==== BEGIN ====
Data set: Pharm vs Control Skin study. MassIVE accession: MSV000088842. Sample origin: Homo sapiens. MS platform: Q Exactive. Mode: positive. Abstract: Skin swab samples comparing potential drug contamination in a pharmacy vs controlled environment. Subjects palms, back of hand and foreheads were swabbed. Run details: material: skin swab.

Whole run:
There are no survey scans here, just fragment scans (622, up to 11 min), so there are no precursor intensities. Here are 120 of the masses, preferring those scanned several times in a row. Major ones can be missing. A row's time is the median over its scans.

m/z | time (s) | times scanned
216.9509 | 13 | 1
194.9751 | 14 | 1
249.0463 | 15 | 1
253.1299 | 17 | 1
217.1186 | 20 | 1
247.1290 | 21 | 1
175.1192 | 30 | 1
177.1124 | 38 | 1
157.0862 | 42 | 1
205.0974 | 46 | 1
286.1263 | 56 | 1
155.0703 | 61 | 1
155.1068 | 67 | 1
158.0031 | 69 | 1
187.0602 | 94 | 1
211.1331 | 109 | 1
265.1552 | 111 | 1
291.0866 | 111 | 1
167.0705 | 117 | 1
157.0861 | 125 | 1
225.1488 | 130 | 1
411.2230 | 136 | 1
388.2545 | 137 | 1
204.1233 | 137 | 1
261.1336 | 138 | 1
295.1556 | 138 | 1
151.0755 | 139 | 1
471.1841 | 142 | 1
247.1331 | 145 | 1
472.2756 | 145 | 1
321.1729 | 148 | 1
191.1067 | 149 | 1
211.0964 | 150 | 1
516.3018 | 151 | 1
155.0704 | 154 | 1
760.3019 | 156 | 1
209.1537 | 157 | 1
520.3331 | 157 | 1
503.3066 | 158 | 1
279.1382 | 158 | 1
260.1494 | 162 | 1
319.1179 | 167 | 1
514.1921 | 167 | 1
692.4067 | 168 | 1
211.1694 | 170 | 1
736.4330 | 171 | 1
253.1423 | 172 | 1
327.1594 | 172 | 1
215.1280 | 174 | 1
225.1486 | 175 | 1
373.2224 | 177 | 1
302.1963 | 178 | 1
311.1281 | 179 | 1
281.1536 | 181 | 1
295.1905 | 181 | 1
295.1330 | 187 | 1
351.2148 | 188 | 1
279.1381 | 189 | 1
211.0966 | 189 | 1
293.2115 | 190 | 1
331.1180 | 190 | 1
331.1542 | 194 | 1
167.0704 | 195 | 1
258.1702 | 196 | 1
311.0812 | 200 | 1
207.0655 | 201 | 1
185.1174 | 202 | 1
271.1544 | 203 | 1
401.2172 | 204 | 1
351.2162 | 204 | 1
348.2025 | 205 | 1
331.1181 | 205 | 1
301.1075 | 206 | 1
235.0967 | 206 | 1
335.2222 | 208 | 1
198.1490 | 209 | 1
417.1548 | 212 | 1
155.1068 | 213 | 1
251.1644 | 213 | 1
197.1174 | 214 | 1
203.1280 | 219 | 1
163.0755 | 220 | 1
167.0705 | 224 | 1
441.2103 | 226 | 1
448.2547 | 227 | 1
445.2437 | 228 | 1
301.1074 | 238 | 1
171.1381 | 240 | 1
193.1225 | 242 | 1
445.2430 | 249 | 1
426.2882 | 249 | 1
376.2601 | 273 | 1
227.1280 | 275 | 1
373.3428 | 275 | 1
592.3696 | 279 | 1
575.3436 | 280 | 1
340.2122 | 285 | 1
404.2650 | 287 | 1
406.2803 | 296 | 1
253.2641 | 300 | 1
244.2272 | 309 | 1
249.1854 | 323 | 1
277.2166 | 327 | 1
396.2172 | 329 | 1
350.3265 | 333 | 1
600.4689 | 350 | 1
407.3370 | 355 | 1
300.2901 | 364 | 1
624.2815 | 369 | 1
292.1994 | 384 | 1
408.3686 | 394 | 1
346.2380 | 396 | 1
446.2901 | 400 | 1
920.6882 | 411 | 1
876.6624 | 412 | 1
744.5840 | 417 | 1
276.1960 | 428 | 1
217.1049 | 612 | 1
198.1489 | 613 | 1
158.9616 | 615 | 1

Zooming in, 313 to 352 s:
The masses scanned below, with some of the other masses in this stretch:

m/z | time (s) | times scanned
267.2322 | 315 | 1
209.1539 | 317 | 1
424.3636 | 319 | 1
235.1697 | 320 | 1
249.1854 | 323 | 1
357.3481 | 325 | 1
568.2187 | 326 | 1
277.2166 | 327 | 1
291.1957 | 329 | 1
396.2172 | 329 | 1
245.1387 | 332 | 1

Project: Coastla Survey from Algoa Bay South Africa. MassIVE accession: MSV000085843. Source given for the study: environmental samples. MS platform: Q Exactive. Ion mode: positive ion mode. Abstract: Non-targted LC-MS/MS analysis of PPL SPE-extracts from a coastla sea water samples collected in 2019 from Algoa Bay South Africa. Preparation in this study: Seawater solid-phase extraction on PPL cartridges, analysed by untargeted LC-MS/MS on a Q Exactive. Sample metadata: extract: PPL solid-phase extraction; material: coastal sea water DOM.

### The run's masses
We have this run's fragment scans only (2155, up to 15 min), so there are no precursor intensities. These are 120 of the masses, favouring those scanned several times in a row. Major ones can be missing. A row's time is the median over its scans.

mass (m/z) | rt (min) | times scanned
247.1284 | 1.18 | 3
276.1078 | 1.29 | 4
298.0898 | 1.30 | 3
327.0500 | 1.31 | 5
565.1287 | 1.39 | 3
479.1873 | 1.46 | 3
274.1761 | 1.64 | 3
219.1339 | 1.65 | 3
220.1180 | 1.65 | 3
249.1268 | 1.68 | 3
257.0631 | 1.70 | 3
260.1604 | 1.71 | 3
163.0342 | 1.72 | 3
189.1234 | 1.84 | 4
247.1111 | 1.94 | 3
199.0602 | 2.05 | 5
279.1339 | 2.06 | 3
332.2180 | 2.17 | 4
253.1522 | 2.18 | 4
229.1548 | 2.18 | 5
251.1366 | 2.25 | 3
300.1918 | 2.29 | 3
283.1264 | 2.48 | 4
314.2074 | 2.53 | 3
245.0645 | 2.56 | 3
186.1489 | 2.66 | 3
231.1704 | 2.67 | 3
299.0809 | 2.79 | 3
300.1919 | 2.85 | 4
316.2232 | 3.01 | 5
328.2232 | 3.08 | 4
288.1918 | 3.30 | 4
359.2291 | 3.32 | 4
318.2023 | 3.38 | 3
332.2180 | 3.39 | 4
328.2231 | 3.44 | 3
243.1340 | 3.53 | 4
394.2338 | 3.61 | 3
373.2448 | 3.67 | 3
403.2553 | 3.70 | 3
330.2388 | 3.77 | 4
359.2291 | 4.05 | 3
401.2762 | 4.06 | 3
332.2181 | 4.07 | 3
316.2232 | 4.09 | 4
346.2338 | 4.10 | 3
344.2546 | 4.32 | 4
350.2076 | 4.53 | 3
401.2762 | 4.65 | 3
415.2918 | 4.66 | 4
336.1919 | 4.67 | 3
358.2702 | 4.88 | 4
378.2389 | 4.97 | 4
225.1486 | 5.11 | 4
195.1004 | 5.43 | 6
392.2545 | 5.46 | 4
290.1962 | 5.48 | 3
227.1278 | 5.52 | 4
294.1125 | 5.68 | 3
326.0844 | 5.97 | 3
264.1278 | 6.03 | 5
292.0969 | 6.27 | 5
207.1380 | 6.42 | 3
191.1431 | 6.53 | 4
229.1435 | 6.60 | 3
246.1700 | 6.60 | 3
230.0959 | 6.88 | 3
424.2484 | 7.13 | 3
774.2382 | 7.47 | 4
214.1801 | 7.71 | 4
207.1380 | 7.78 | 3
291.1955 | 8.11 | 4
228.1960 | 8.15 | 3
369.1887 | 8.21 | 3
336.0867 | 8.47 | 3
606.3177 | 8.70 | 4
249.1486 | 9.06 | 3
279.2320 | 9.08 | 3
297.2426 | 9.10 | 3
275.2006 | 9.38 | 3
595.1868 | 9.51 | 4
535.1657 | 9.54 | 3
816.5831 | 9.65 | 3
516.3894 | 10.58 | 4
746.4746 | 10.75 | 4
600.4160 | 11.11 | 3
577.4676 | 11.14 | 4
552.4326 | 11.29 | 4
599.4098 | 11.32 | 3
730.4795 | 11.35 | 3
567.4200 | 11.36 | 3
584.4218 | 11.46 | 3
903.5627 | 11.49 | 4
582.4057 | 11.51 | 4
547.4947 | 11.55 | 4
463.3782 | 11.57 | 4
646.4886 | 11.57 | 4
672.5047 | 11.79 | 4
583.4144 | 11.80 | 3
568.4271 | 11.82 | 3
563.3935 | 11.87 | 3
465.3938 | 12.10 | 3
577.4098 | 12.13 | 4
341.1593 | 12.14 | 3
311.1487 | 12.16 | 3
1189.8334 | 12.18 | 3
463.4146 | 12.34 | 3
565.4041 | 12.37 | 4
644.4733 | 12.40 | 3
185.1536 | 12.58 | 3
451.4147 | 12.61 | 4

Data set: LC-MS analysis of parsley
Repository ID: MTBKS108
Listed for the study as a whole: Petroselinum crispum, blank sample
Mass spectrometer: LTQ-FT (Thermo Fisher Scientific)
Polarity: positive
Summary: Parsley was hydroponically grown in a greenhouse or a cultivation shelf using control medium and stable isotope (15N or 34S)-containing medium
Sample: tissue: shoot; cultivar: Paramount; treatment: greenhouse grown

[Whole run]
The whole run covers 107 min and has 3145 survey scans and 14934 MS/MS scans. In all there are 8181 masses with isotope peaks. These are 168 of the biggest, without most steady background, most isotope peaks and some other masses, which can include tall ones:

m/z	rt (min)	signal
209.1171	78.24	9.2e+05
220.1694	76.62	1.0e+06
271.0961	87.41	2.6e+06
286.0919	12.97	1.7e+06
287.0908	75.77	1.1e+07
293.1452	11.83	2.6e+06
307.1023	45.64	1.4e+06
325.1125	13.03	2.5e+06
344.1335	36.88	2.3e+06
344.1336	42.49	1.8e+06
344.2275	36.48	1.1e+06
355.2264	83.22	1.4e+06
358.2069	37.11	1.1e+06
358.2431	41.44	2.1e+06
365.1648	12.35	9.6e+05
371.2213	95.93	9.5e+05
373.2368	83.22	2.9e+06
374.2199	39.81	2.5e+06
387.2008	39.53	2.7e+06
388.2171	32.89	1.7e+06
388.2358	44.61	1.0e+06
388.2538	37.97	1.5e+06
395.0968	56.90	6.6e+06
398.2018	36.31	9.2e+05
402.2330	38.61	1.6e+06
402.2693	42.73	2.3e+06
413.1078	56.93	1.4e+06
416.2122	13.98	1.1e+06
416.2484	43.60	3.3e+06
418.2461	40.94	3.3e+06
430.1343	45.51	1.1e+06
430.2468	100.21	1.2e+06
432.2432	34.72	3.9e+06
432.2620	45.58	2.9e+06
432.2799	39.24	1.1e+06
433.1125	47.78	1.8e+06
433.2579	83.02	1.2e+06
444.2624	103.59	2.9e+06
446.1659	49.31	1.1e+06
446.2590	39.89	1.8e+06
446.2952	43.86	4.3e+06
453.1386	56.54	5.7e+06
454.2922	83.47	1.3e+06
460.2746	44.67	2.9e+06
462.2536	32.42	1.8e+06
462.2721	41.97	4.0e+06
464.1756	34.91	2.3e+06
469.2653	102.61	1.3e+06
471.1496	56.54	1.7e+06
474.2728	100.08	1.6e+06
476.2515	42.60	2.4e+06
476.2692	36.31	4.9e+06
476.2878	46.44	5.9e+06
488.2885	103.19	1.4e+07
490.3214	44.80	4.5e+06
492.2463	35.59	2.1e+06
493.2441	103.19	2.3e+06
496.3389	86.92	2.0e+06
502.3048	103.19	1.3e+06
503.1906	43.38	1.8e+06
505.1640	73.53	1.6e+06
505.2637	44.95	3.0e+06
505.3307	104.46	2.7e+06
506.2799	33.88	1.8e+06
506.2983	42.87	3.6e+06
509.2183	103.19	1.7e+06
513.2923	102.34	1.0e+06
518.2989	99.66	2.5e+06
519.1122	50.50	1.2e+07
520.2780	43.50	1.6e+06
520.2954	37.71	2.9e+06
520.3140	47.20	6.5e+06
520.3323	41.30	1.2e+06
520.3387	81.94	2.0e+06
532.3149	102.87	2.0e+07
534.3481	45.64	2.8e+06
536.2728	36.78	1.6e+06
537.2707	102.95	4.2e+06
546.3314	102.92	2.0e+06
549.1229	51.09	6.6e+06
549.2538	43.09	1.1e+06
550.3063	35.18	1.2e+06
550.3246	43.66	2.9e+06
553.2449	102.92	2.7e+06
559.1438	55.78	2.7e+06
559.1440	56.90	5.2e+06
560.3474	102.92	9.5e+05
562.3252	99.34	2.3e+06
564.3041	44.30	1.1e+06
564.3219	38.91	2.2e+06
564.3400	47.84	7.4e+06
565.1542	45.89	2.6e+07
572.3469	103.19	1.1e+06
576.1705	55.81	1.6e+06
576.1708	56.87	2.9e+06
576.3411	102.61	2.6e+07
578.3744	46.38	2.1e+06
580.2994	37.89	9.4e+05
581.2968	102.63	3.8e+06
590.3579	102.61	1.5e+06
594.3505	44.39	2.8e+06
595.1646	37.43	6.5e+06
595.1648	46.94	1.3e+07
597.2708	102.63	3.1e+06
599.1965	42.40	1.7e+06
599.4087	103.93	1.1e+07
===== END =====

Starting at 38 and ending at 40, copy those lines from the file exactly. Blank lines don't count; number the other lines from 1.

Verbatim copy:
516.3018 | 151 | 1
155.0704 | 154 | 1
760.3019 | 156 | 1